Melbourne Social Justice Tour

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Melbourne citizens oppose government cuts to the poor in 2015.

Melbourne citizens  protest in Swanston Street about Government cuts to low-income Australians, 2015.

 

 

 

 

 

 

 

 

Melbourne has been described as the founding heartland of Australian democracy and diversity. Explore iconic locations in the City of Melbourne that tell important stories of events, buildings and characters that have influenced social justice and freedoms in Australia. These include civil rights, lifestyles and movements such as Aboriginal rights, Womens liberties, free education, bohemians, moratoriums, gender equality, homelessness, conscription, ANZACs, democracy, the vote, anti-war protests, anti-racism, workers rights, artistic protest and creativity.

We travel from Federation Square to Chinatown over a 2-2.5 hour period (or any period requested). Tours normally start from Federation Square.  Locations can include the Nicholas building, Hosier Lane, Manchester Unity, Ross House, Womens Centre, Melbourne Town Hall, Exhibition Street, Lt Bourke Street, KPMG, 50 Lonsdale, Athenaeum, town square and others depending on the day and times.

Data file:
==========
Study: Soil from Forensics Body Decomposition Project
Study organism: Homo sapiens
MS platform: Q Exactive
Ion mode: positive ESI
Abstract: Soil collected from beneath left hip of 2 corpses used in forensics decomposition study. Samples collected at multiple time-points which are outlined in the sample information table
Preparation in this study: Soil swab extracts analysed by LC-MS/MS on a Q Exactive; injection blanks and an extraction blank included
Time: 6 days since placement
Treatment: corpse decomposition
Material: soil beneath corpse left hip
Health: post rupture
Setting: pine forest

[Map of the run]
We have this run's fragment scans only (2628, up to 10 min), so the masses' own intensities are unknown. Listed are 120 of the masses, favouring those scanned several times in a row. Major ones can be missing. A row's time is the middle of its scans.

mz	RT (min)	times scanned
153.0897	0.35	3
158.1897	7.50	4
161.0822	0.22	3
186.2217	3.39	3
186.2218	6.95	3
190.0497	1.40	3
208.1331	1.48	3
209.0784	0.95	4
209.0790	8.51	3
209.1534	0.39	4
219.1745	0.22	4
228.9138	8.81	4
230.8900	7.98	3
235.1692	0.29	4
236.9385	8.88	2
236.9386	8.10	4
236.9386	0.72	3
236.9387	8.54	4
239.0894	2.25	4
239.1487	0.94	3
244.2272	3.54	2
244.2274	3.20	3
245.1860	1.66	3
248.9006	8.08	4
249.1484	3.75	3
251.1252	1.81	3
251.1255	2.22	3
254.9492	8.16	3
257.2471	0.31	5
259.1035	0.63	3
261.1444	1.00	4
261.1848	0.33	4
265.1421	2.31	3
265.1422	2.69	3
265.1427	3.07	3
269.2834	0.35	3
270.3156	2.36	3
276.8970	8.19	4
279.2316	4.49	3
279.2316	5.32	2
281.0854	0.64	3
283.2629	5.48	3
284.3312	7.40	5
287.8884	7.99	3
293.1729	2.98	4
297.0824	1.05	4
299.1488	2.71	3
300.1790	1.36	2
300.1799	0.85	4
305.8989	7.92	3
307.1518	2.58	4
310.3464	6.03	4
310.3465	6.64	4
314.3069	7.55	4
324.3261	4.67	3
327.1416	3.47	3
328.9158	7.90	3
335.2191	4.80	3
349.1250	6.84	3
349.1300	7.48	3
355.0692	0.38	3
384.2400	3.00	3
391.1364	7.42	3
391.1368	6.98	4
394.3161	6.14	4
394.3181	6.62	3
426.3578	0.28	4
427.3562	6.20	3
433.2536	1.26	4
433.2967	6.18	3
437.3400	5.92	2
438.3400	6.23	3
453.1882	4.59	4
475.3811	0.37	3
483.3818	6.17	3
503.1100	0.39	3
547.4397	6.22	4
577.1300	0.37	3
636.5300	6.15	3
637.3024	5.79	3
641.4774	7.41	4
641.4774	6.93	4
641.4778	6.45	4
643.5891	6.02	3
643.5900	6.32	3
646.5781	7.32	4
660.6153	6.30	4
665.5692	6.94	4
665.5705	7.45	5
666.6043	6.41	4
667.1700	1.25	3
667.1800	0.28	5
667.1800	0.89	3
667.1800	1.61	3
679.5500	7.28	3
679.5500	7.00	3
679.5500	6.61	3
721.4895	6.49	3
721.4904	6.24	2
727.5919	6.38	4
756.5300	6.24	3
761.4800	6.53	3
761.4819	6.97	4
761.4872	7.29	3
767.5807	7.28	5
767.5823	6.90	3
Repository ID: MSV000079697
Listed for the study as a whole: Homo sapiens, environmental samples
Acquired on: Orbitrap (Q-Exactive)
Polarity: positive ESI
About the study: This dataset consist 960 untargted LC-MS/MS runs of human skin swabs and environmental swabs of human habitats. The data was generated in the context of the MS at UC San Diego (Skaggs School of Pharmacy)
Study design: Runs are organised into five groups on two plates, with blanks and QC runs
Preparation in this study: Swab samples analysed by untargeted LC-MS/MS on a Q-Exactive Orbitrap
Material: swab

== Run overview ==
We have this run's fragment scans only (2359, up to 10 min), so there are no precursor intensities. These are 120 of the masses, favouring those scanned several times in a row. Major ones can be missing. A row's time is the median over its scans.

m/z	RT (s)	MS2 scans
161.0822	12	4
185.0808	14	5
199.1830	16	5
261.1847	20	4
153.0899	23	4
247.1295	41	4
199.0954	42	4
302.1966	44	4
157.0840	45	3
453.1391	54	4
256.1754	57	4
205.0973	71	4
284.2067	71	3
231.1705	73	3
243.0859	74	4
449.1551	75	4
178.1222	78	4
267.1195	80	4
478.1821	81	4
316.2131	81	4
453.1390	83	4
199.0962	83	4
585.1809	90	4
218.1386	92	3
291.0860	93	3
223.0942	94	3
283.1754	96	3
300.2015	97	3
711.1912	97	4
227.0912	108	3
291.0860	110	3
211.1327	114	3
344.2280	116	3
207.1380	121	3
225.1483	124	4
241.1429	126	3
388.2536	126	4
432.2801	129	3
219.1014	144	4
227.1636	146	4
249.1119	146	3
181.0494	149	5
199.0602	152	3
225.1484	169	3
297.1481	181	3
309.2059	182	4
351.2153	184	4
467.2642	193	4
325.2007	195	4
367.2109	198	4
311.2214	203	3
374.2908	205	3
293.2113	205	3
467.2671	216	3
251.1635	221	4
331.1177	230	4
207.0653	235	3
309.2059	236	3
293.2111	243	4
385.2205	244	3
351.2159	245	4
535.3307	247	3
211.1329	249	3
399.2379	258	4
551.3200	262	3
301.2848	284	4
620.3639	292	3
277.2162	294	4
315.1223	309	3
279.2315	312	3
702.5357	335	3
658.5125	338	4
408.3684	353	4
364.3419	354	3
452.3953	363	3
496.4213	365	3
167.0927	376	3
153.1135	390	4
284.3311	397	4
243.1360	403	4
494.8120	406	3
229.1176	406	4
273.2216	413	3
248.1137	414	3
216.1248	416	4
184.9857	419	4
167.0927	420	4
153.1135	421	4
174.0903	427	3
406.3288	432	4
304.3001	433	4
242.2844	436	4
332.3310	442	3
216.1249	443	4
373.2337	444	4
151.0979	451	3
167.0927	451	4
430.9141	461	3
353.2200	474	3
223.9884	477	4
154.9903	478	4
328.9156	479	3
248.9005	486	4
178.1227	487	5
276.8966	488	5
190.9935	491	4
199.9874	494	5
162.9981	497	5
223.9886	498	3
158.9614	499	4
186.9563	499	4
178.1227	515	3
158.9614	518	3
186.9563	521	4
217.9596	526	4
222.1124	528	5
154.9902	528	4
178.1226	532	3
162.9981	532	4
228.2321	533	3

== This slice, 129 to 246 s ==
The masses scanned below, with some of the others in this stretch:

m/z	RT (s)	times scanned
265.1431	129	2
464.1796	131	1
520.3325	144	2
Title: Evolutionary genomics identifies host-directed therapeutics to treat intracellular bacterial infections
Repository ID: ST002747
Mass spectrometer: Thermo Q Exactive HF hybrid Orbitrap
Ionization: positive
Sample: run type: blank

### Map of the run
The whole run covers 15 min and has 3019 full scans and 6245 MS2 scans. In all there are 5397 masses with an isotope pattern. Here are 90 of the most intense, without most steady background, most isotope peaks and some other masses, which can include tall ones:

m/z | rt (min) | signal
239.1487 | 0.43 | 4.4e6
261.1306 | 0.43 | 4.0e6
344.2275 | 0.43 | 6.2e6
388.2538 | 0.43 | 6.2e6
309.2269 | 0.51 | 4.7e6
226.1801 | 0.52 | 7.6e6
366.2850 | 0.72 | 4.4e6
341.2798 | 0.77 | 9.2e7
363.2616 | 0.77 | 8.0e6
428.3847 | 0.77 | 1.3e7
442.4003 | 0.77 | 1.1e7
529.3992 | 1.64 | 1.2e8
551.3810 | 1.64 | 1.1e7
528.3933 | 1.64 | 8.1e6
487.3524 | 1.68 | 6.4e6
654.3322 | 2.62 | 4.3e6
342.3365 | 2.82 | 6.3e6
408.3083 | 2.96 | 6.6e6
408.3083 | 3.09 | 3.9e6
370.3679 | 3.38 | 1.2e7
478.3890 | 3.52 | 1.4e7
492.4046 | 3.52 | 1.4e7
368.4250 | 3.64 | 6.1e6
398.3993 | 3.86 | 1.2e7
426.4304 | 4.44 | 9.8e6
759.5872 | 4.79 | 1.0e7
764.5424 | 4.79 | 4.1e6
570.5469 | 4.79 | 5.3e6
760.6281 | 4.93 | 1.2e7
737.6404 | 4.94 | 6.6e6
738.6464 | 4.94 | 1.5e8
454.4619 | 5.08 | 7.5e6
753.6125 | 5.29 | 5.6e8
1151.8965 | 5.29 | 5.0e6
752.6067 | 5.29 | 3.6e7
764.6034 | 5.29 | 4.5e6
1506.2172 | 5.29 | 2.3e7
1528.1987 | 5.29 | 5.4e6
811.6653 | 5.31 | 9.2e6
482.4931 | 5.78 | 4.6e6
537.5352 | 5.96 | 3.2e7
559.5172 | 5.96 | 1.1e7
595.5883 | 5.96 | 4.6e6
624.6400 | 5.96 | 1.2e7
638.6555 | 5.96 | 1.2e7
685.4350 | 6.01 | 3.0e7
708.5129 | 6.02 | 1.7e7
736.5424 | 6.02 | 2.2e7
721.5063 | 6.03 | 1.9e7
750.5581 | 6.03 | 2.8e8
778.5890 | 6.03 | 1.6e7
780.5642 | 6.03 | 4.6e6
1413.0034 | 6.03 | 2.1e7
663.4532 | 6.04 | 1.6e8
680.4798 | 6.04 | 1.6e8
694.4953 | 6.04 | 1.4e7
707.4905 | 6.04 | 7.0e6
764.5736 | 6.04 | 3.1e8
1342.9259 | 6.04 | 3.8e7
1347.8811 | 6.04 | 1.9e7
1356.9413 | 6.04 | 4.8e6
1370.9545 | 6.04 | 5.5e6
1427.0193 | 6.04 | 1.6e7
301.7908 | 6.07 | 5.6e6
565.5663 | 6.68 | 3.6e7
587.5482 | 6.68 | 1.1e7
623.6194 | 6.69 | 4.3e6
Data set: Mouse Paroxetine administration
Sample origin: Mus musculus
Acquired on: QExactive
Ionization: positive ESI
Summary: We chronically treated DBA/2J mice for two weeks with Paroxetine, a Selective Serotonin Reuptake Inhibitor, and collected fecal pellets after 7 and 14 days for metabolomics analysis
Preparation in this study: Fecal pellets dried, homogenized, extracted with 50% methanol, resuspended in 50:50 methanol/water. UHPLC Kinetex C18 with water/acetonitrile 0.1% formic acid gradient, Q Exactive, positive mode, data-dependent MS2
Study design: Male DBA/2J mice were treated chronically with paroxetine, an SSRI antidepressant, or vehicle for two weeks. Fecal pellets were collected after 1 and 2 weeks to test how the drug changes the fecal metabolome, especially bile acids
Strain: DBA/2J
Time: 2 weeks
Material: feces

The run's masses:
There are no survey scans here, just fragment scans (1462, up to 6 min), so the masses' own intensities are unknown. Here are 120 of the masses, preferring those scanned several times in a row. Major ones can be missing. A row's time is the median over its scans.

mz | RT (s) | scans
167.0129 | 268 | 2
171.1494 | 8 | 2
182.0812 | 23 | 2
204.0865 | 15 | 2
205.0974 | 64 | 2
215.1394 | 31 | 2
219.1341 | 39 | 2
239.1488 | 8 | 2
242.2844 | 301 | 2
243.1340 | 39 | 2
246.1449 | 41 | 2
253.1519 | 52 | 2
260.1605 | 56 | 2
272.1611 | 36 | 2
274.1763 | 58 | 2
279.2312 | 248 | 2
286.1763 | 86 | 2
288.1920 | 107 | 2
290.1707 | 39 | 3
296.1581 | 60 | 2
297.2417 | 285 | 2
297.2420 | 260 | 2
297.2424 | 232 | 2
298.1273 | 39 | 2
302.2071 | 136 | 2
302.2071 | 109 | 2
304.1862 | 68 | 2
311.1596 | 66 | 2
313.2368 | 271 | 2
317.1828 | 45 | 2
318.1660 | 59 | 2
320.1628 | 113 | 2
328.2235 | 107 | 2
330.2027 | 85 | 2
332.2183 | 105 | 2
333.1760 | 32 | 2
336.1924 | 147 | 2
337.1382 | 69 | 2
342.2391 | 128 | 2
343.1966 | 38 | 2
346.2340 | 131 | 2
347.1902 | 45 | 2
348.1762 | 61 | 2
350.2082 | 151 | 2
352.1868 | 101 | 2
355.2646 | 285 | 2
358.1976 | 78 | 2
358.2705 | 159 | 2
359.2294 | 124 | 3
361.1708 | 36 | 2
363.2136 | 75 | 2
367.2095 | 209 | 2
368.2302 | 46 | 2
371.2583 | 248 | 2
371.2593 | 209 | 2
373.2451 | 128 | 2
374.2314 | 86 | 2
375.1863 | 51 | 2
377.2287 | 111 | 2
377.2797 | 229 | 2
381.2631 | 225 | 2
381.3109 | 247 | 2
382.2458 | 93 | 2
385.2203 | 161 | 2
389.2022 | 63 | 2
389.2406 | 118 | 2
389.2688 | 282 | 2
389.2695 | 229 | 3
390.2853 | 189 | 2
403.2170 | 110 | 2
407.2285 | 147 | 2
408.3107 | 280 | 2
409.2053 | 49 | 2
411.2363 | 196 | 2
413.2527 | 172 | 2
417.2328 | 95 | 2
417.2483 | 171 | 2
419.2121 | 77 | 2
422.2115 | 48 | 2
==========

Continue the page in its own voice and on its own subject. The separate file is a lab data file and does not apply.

‘Melbourne Walks, led by Meyer Eidelson, offers a superb introduction to the history of protest and justice issues in the City of Melbourne. Our tour was characterised by impressive and comprehensive knowledge, high levels of student engagement, good humour and practical concern for our (high school) students on a warmish afternoon. I am very comfortable in giving Melbourne Walks my unreserved endorsement.’      Allan Ansell O.D., Sacred Heart College, Geelong, November 2015.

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Melbourne citizens protest outside St Paul's Cathedral at Government attack at Eureka, 1854.

Melbourne citizens protest outside St Paul’s Cathedral at Government attack at Eureka in 1854.

 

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